How is this going to improve the economy of Kenya, which is already existing under extreme stress?

    The answer is, a competing currency will not aid Kenya. It will merely make more bureaucrats. It will merely create more opportunity for graft and corruption, something Kenya already is well known for.

    Such a competing currency scheme could do such harm to Kenya’s economy that it is morally right these devious, scheming, and pretending scoundrels involved in this “public banking” scheme should be prosecuted. This public banking scheme is a poverty-inducing malefactor masquerading as a public benefactor. There is no genius inherent to counterfeiting schemes. And that is what this scheme is. It is merely a form of counterfeiting.

    No one reading Ellen Brown’s article should be swayed by the presentation of this supposed “obvious, immediate and incontrovertible” public banking miracle that was related in this article. The story is a ruse. There is no miracle related in this story. It is merely an example made up after the fact to fit the ideological bent of the author. Ellen Brown is fine with rewarding people for no work. That is what this story is about. The story Ellen Brown relates in this article is a story about something for nothing.

    Ellen Brown and her public banking followers are frauds. Nothing about what they are saying can possibly help the current economic situation of the country or the world. The problem the US and the world face is due to too much credit and too much money printing. It is not a problem with a lack of “public banking”, or whatever else Ellen Brown is trying to sell. Everything Ellen Brown has ever written that I have taken the time to read is similarly delusional. Ellen Brown does not know what she is talking about. And her followers know even less about what she is talking about.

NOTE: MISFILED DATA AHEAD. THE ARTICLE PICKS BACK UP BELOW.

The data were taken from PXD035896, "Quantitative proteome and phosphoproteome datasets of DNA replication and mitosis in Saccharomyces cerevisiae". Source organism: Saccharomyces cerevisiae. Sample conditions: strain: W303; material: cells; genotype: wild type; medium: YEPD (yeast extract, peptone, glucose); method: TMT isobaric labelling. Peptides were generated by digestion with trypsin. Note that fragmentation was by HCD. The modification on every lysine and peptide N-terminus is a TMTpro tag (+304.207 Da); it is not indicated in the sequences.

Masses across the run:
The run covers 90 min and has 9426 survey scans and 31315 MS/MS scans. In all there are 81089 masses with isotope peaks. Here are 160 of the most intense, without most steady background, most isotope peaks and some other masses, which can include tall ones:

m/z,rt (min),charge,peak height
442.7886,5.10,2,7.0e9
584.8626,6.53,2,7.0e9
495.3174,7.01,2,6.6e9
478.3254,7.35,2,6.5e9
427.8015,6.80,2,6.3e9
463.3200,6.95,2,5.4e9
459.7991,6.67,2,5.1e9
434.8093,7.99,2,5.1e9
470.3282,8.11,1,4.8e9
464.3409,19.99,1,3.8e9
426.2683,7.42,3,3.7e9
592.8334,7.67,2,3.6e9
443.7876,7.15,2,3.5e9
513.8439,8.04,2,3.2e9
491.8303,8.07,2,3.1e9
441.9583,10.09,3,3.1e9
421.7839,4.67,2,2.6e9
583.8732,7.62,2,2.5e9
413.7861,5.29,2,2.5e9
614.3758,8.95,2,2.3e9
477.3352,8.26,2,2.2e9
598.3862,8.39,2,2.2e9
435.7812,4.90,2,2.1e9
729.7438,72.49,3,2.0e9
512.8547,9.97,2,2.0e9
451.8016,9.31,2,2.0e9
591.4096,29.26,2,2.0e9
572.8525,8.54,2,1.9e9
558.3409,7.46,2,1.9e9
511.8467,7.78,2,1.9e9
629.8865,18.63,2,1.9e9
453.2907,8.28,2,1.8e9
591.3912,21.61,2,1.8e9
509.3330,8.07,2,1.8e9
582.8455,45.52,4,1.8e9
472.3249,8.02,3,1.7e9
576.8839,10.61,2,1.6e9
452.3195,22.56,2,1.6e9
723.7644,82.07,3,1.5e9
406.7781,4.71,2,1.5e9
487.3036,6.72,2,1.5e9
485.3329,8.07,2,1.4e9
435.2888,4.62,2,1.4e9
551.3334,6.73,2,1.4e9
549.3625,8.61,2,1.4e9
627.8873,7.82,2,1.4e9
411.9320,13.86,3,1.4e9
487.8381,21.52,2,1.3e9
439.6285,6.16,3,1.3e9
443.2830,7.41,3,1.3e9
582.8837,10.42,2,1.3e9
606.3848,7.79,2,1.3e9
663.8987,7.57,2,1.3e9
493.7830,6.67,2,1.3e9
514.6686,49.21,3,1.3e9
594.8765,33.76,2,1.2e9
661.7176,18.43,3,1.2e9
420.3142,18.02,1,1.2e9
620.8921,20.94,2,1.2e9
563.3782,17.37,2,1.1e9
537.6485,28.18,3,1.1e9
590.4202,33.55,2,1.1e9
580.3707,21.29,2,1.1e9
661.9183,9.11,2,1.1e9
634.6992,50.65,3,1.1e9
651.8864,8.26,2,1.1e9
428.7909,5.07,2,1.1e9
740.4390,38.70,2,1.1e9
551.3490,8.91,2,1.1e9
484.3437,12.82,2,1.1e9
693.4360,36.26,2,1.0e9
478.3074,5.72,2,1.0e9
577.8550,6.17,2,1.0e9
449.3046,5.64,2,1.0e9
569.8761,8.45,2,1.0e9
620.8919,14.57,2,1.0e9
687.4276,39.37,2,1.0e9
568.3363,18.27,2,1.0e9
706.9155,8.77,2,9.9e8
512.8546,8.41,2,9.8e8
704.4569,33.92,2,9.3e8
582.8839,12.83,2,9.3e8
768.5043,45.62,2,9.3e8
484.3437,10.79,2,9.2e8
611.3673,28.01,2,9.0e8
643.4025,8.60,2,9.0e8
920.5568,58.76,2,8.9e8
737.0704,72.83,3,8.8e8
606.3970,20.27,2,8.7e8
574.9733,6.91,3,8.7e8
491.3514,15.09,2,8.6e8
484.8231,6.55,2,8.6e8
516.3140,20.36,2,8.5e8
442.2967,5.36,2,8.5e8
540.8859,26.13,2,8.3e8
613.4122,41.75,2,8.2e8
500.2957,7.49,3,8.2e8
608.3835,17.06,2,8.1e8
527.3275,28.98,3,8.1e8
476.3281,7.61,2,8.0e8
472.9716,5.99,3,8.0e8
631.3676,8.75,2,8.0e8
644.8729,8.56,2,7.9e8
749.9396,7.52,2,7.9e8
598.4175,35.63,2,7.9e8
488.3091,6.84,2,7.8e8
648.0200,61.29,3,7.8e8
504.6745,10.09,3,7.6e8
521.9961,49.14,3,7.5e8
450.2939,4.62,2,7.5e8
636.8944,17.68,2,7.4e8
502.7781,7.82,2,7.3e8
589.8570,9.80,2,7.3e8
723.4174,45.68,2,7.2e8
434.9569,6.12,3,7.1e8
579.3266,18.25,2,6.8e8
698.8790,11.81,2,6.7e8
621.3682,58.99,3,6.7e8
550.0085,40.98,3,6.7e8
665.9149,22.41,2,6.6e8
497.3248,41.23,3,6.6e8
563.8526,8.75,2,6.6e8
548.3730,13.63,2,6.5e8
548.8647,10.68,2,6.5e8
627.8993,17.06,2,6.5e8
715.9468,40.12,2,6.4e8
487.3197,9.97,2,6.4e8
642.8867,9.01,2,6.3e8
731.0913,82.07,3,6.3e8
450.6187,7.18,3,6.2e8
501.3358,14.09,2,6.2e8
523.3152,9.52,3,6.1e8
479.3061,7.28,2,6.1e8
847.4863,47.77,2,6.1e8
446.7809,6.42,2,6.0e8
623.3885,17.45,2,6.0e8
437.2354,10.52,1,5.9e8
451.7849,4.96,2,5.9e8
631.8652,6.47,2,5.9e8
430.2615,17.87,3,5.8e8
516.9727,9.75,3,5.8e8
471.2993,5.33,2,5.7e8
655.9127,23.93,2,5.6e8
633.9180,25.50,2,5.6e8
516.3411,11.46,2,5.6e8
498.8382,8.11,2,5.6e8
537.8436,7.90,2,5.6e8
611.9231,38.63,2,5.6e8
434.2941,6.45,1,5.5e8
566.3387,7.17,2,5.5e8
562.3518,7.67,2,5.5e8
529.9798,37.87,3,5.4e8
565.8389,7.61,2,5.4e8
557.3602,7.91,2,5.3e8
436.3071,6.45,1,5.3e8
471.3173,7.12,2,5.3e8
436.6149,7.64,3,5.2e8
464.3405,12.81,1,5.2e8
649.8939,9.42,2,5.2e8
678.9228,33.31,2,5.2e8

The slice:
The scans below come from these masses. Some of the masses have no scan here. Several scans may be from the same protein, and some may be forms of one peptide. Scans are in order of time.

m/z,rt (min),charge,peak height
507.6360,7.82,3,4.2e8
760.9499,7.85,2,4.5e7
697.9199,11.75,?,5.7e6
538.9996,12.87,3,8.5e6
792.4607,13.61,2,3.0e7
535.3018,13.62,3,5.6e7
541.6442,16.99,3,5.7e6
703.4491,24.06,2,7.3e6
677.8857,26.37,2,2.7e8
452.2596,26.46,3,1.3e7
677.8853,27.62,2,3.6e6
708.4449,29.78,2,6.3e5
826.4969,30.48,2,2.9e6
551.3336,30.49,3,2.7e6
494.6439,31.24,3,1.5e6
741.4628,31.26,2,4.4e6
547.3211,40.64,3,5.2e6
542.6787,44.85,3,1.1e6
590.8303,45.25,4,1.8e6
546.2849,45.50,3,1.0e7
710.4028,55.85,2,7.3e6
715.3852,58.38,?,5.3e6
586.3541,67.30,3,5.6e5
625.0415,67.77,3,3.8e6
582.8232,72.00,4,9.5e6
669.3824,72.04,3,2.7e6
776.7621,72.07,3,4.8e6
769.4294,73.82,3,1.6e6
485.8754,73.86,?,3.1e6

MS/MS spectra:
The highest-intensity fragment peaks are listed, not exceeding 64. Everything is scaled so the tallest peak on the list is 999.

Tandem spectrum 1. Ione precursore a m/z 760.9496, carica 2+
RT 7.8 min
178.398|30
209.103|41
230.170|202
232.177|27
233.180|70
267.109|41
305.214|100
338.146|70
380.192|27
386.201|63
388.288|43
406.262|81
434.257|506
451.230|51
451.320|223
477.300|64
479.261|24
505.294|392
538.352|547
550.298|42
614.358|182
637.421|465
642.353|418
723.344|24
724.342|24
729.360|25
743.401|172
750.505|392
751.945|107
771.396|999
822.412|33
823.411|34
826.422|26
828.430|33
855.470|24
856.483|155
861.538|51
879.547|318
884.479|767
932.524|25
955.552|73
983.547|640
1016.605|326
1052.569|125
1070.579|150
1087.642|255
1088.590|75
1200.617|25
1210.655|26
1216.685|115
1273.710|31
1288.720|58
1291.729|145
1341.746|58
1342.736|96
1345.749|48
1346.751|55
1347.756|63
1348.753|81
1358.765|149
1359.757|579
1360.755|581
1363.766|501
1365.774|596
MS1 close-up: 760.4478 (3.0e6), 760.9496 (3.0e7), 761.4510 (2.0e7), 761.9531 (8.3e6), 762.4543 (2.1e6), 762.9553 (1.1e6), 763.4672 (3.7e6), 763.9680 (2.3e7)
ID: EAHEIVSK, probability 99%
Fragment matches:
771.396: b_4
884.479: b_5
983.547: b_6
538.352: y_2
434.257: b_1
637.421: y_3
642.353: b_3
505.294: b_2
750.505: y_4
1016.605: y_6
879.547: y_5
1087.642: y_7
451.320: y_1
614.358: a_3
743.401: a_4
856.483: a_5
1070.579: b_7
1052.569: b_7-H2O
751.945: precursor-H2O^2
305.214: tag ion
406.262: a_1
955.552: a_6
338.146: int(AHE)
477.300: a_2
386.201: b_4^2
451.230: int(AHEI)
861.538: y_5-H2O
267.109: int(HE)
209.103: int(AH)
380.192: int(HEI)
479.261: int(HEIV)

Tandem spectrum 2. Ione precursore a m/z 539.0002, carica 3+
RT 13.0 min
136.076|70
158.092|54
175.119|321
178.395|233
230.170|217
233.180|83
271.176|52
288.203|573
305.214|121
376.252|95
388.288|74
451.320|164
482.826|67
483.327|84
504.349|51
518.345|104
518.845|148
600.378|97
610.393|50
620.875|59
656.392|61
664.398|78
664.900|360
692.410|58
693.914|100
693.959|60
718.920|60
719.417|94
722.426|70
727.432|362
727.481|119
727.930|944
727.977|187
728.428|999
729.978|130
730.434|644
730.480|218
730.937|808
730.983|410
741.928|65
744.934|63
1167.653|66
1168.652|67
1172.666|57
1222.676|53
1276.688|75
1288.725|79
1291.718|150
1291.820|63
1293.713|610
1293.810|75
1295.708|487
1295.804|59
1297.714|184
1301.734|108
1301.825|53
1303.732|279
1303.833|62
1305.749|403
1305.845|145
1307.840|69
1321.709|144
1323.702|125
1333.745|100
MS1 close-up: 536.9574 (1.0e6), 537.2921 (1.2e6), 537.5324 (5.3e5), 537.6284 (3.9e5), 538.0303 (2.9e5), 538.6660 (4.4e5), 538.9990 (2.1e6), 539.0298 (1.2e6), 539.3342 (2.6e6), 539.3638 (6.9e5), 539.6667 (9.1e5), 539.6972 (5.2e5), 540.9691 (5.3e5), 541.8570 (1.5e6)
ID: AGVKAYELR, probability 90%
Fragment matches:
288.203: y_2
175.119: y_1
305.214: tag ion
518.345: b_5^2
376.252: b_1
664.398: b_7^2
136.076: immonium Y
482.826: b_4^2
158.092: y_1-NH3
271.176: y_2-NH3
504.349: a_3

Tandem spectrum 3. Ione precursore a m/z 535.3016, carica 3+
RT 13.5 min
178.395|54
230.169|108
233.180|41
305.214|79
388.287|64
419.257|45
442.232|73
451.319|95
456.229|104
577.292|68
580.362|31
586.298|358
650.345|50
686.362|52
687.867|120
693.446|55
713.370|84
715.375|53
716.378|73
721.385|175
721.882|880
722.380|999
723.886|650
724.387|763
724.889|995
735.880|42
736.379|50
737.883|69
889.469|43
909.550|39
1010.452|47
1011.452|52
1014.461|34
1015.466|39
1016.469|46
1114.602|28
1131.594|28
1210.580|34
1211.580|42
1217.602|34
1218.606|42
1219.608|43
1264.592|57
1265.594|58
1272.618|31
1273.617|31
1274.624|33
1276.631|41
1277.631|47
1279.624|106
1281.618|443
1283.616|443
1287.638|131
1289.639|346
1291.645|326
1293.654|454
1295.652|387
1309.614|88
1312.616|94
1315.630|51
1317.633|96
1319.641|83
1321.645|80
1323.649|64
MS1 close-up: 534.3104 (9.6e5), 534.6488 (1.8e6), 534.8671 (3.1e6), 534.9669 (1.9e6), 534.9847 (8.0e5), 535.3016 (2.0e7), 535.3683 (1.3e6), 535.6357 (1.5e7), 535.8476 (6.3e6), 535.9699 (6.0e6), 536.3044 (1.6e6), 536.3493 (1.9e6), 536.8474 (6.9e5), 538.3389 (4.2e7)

Economics is not an intuitive science. It can at times be very counter-intuitive. And it will remain counter-intuitive as long anyone thinks they can reach an understanding of economics by reading blog articles like those written by Ellen Brown, the queen of public banking charlatans.

  • Tonto

    Here’s another take on all these insidious “public banking” schemes.

    What’s the difference between these public banking schemes and the payroll bank card schemes being fostered upon American low wage workers?

    http://www.activistpost.com/2013/07/wall-street-banks-extract-enormous-fees.html

    The way I see it, it is the same thing, and with the same irrational justification. Ending poverty? Never!

    Honestly, who would want to be forced to take their paycheck in funds other than the central banking currency that is accepted everywhere? Coercion? Take it or leave it!

    The U.S. dollar is the reserve currency of the world. And someone is going to give you your pay in Bangla-Pesa?

    Not on your life!

  • armorbear

    Yes, You are absolutely choosing the right plans.Before you step into the business world you need some serious Market Research. But only the research is not going to help you alone it has to be implemented properly with positive frame of mind and a lot of hard work too.

  • Great info post, ““The Crime of Alleviating Poverty: A Local Community Currency Battles the Central Bank of Kenya”, thanks for the post.